Before McCONNELL, Circuit Judge, BRORBY, Senior Circuit Judge, and TYMKOVICH, Circuit Judge.
In this diversity case, Jeanne Kennedy appeals a district court order granting summary judgment in favor of defendant Ford Motor Company ("Ford"). Ford cross-appeals a district court order denying its motion for attorney's fees. Exercising jurisdiction pursuant to 28 U.S.C. § 1291 and Federal Rule of Civil Procedure 54(b), we affirm the district court's orders granting summary judgment and denying attorney's fees.
Ms. Kennedy's injuries occurred when the Ford Bronco II she was driving rolled over. Based on diversity jurisdiction, she filed suit against Ford in the United States District Court for the Eastern District of Oklahoma, alleging defects in the vehicle caused the accident. Ms. Kennedy and Ford settled the claim without going to trial. Under the terms of the settlement agreement, Ms. Kennedy released her claims against Ford in exchange for $270,000.
Several years later, Ms. Kennedy learned of a "memo" which, according to her, indicates Ford's attorneys paid an expert witness, David Bickerstaff, to alter his testimony about the Bronco II's safety in Ford's favor. She believes the memo proves Ford "purchased perjured testimony of a crucial fact witness ... to fraudulently induce a low settlement" in this and other Bronco II rollover suits. Based on this allegation, Ms. Kennedy filed a Second Amended Complaint to her original suit, alleging Ford "illegally concealed" evidence "that contained purchased perjured testimony of a crucial fact witness." Ford filed a counterclaim for attorney's fees, arguing Ms. Kennedy breached the release and agreed to indemnify Ford against future claims. Ford requested, in part, recovery of its actual damages and attorney fees and costs.
The district court granted Ford's motion for summary judgment on grounds the release Ms. Kennedy signed barred her claims. The court held "the fraud claims brought in the instant case are clearly covered by the release in question because they arise out of the product liability claim." The order granting summary judgment did not address Ford's counterclaim for attorney's fees. Based on the favorable summary judgment order, Ford filed a motion for attorney's fees. The district court entered a minute order "denying defendant's motion for attorney fees" but never explicitly ruled on Ford's pending counterclaim. Pursuant to Fed. R. Civ. P. 54(b), the district court certified as final judgment its order granting summary judgment in favor of Ford. The district court stayed "all proceedings as to the counterclaim" pending this appeal.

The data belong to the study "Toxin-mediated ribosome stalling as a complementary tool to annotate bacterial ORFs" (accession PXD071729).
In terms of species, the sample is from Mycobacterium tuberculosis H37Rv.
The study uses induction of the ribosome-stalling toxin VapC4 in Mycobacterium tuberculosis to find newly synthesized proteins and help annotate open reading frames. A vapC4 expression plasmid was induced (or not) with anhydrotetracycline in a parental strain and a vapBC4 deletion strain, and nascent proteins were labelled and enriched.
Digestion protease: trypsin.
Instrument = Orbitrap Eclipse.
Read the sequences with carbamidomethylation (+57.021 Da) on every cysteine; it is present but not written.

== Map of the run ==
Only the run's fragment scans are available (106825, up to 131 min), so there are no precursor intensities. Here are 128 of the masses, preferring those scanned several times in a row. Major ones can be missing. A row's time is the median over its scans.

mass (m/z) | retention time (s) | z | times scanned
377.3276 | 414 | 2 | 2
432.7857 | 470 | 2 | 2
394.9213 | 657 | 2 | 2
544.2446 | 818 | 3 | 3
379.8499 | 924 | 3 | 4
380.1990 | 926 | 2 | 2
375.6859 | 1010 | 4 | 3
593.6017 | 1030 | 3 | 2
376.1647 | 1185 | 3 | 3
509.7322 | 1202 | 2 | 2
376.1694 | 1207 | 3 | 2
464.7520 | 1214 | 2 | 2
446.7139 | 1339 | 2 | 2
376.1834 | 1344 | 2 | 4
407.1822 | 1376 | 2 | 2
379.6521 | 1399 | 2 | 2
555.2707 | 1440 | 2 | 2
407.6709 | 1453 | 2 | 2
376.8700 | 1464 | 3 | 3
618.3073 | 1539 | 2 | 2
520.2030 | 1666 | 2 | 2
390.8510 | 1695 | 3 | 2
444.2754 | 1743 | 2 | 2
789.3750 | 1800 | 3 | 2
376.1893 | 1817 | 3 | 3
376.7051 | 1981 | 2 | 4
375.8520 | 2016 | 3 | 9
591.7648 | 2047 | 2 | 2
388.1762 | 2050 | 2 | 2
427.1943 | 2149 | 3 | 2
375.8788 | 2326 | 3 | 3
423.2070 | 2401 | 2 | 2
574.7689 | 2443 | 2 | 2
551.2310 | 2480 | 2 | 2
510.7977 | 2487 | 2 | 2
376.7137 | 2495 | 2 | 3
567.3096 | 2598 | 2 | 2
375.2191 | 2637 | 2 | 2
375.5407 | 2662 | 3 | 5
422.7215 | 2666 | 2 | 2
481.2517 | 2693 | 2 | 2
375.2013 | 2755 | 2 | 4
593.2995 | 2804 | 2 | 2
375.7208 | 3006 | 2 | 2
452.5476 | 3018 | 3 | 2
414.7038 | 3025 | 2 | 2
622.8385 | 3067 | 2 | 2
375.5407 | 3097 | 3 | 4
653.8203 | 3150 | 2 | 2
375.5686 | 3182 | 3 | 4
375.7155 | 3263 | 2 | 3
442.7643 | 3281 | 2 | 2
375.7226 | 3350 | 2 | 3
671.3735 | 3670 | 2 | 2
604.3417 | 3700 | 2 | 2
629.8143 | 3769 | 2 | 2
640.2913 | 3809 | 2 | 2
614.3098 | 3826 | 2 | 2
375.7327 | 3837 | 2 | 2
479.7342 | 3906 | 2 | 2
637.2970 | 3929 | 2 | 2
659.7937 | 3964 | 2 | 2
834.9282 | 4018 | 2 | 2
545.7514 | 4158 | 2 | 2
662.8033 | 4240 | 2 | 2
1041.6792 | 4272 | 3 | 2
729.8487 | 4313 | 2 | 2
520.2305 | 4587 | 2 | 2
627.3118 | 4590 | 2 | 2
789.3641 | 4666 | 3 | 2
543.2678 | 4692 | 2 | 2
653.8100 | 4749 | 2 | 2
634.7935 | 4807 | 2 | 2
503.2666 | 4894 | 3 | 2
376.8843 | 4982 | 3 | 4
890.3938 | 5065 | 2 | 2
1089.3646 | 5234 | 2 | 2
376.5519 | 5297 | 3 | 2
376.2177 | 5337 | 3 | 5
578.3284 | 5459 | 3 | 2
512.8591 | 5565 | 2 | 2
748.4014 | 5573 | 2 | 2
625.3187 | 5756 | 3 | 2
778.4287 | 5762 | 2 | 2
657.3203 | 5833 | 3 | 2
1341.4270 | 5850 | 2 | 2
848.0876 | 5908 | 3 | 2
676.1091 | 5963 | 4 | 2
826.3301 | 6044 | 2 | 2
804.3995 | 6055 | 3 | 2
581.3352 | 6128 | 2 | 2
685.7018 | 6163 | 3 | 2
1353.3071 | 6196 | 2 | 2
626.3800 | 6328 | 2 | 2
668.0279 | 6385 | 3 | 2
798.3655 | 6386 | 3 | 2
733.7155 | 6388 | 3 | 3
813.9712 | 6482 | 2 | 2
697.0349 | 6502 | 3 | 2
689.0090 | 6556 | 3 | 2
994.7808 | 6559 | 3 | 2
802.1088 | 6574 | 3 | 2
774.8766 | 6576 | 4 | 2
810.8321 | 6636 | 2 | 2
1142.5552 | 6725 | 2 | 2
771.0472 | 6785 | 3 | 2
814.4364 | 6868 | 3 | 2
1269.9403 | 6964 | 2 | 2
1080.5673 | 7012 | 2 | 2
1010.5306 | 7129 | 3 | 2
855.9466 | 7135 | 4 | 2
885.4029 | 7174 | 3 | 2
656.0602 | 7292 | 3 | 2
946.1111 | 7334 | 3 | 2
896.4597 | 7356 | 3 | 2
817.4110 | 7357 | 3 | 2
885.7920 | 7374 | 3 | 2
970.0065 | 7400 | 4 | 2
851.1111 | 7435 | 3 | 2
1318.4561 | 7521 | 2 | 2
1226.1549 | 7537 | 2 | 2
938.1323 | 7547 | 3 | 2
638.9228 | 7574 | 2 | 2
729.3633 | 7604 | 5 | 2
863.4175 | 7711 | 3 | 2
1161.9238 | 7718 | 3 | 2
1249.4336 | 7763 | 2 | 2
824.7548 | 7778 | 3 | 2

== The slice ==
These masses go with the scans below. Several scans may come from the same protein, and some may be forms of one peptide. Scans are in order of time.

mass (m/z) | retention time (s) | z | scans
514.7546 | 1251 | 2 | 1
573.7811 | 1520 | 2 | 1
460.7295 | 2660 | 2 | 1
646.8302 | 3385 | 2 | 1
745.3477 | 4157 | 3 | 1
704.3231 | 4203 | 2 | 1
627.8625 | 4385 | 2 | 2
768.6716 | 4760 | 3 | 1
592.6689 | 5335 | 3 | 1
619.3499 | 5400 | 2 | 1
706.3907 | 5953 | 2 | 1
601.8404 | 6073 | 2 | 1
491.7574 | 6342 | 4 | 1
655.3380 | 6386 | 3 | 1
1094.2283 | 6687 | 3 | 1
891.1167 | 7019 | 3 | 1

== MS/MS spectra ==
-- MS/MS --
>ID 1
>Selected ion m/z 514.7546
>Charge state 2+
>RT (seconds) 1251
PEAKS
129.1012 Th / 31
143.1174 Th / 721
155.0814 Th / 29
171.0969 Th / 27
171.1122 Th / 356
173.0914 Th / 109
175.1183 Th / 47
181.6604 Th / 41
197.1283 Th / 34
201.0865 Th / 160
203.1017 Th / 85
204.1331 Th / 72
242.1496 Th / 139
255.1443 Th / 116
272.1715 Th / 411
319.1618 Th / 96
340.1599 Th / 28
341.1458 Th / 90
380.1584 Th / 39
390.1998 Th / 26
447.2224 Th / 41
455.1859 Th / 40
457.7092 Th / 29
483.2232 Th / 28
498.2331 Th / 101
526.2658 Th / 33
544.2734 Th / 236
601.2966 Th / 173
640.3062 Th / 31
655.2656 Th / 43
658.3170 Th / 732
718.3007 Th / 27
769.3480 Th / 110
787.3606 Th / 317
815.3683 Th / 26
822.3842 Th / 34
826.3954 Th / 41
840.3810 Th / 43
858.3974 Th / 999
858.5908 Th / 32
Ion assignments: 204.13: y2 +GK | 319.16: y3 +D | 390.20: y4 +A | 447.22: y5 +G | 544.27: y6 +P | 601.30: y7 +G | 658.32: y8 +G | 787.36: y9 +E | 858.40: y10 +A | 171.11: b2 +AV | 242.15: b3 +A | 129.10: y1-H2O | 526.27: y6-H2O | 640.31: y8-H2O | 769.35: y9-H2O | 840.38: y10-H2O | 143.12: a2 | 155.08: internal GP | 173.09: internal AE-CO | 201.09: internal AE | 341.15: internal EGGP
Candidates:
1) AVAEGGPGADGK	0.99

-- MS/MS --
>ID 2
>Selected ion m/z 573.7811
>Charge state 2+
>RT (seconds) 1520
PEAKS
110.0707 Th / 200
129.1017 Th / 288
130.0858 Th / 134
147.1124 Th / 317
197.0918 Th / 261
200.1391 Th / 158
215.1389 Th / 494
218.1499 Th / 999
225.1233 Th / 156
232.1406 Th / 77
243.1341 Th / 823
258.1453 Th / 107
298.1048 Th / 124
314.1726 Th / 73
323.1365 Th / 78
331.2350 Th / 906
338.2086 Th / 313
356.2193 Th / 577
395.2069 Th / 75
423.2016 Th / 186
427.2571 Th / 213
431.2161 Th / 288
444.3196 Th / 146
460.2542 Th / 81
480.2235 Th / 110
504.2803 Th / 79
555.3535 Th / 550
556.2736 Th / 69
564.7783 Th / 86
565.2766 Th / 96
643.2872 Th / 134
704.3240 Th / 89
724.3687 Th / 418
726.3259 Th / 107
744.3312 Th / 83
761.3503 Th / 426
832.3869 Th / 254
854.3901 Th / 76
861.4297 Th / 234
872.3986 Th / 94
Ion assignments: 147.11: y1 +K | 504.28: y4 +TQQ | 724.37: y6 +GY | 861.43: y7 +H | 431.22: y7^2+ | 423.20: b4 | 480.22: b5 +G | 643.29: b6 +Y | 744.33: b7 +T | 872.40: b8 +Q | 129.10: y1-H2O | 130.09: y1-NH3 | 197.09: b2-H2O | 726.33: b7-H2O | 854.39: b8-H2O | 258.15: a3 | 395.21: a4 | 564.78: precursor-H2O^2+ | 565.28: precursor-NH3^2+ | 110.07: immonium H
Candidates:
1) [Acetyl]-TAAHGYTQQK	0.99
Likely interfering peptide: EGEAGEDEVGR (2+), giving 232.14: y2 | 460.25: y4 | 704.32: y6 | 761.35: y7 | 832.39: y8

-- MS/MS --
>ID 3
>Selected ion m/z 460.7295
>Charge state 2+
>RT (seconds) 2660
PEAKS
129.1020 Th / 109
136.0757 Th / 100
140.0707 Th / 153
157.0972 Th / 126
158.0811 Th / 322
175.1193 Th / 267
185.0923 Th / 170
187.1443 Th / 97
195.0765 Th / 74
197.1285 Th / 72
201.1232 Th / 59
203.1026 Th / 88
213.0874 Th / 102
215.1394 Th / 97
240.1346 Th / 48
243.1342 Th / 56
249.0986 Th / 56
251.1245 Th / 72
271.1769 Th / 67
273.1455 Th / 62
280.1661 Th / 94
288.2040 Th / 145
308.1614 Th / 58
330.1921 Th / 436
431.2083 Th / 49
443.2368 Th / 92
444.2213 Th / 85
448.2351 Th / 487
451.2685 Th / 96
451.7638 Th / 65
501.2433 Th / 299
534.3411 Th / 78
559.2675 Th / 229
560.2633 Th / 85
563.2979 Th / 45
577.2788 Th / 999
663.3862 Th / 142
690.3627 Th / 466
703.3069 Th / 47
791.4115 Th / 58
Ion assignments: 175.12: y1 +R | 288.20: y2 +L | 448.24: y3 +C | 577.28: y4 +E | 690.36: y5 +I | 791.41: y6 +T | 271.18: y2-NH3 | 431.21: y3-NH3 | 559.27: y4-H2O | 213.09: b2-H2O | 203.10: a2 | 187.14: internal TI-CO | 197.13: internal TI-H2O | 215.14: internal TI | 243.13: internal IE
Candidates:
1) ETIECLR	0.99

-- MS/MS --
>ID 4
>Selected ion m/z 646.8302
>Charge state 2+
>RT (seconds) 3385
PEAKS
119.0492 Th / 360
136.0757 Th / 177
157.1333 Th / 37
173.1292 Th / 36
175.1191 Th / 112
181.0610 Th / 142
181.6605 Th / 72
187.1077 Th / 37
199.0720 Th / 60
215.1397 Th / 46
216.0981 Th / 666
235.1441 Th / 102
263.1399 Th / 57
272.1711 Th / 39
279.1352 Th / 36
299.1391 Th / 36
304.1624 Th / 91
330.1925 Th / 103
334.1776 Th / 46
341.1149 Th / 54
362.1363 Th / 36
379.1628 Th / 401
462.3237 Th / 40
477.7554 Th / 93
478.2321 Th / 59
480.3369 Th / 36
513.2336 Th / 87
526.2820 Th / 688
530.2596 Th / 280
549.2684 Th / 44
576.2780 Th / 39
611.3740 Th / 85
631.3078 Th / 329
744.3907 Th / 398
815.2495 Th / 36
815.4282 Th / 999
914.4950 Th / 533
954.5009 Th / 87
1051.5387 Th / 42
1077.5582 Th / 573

Ms. Kennedy now appeals the district court's order granting summary judgment. She argues she "did not and could not release the claims relating to the concealing of evidence and the bribing of a witness of which she was unaware, and which are now before this Court." Ford cross-appeals the district court's order denying its motion for attorney's fees. We address these arguments below.
Ms. Kennedy believes the district court erred in holding the release she signed bars her current claim. The district court held the release bars her claim because it arose from her original product liability suit. Ms. Kennedy believes Ford fraudulently induced the release. She also argues it applies only to "injuries and damages ... as a result of the ... vehicle accident." According to Ms. Kennedy, "this fraudulent scheme [is] different sequentially and conceptually from the underlying product liability claims." She believes the release's language limits it to claims based on "the consequences of a product (Ford Bronco II) and an accident, not the fraudulent scheme to cheat litigants."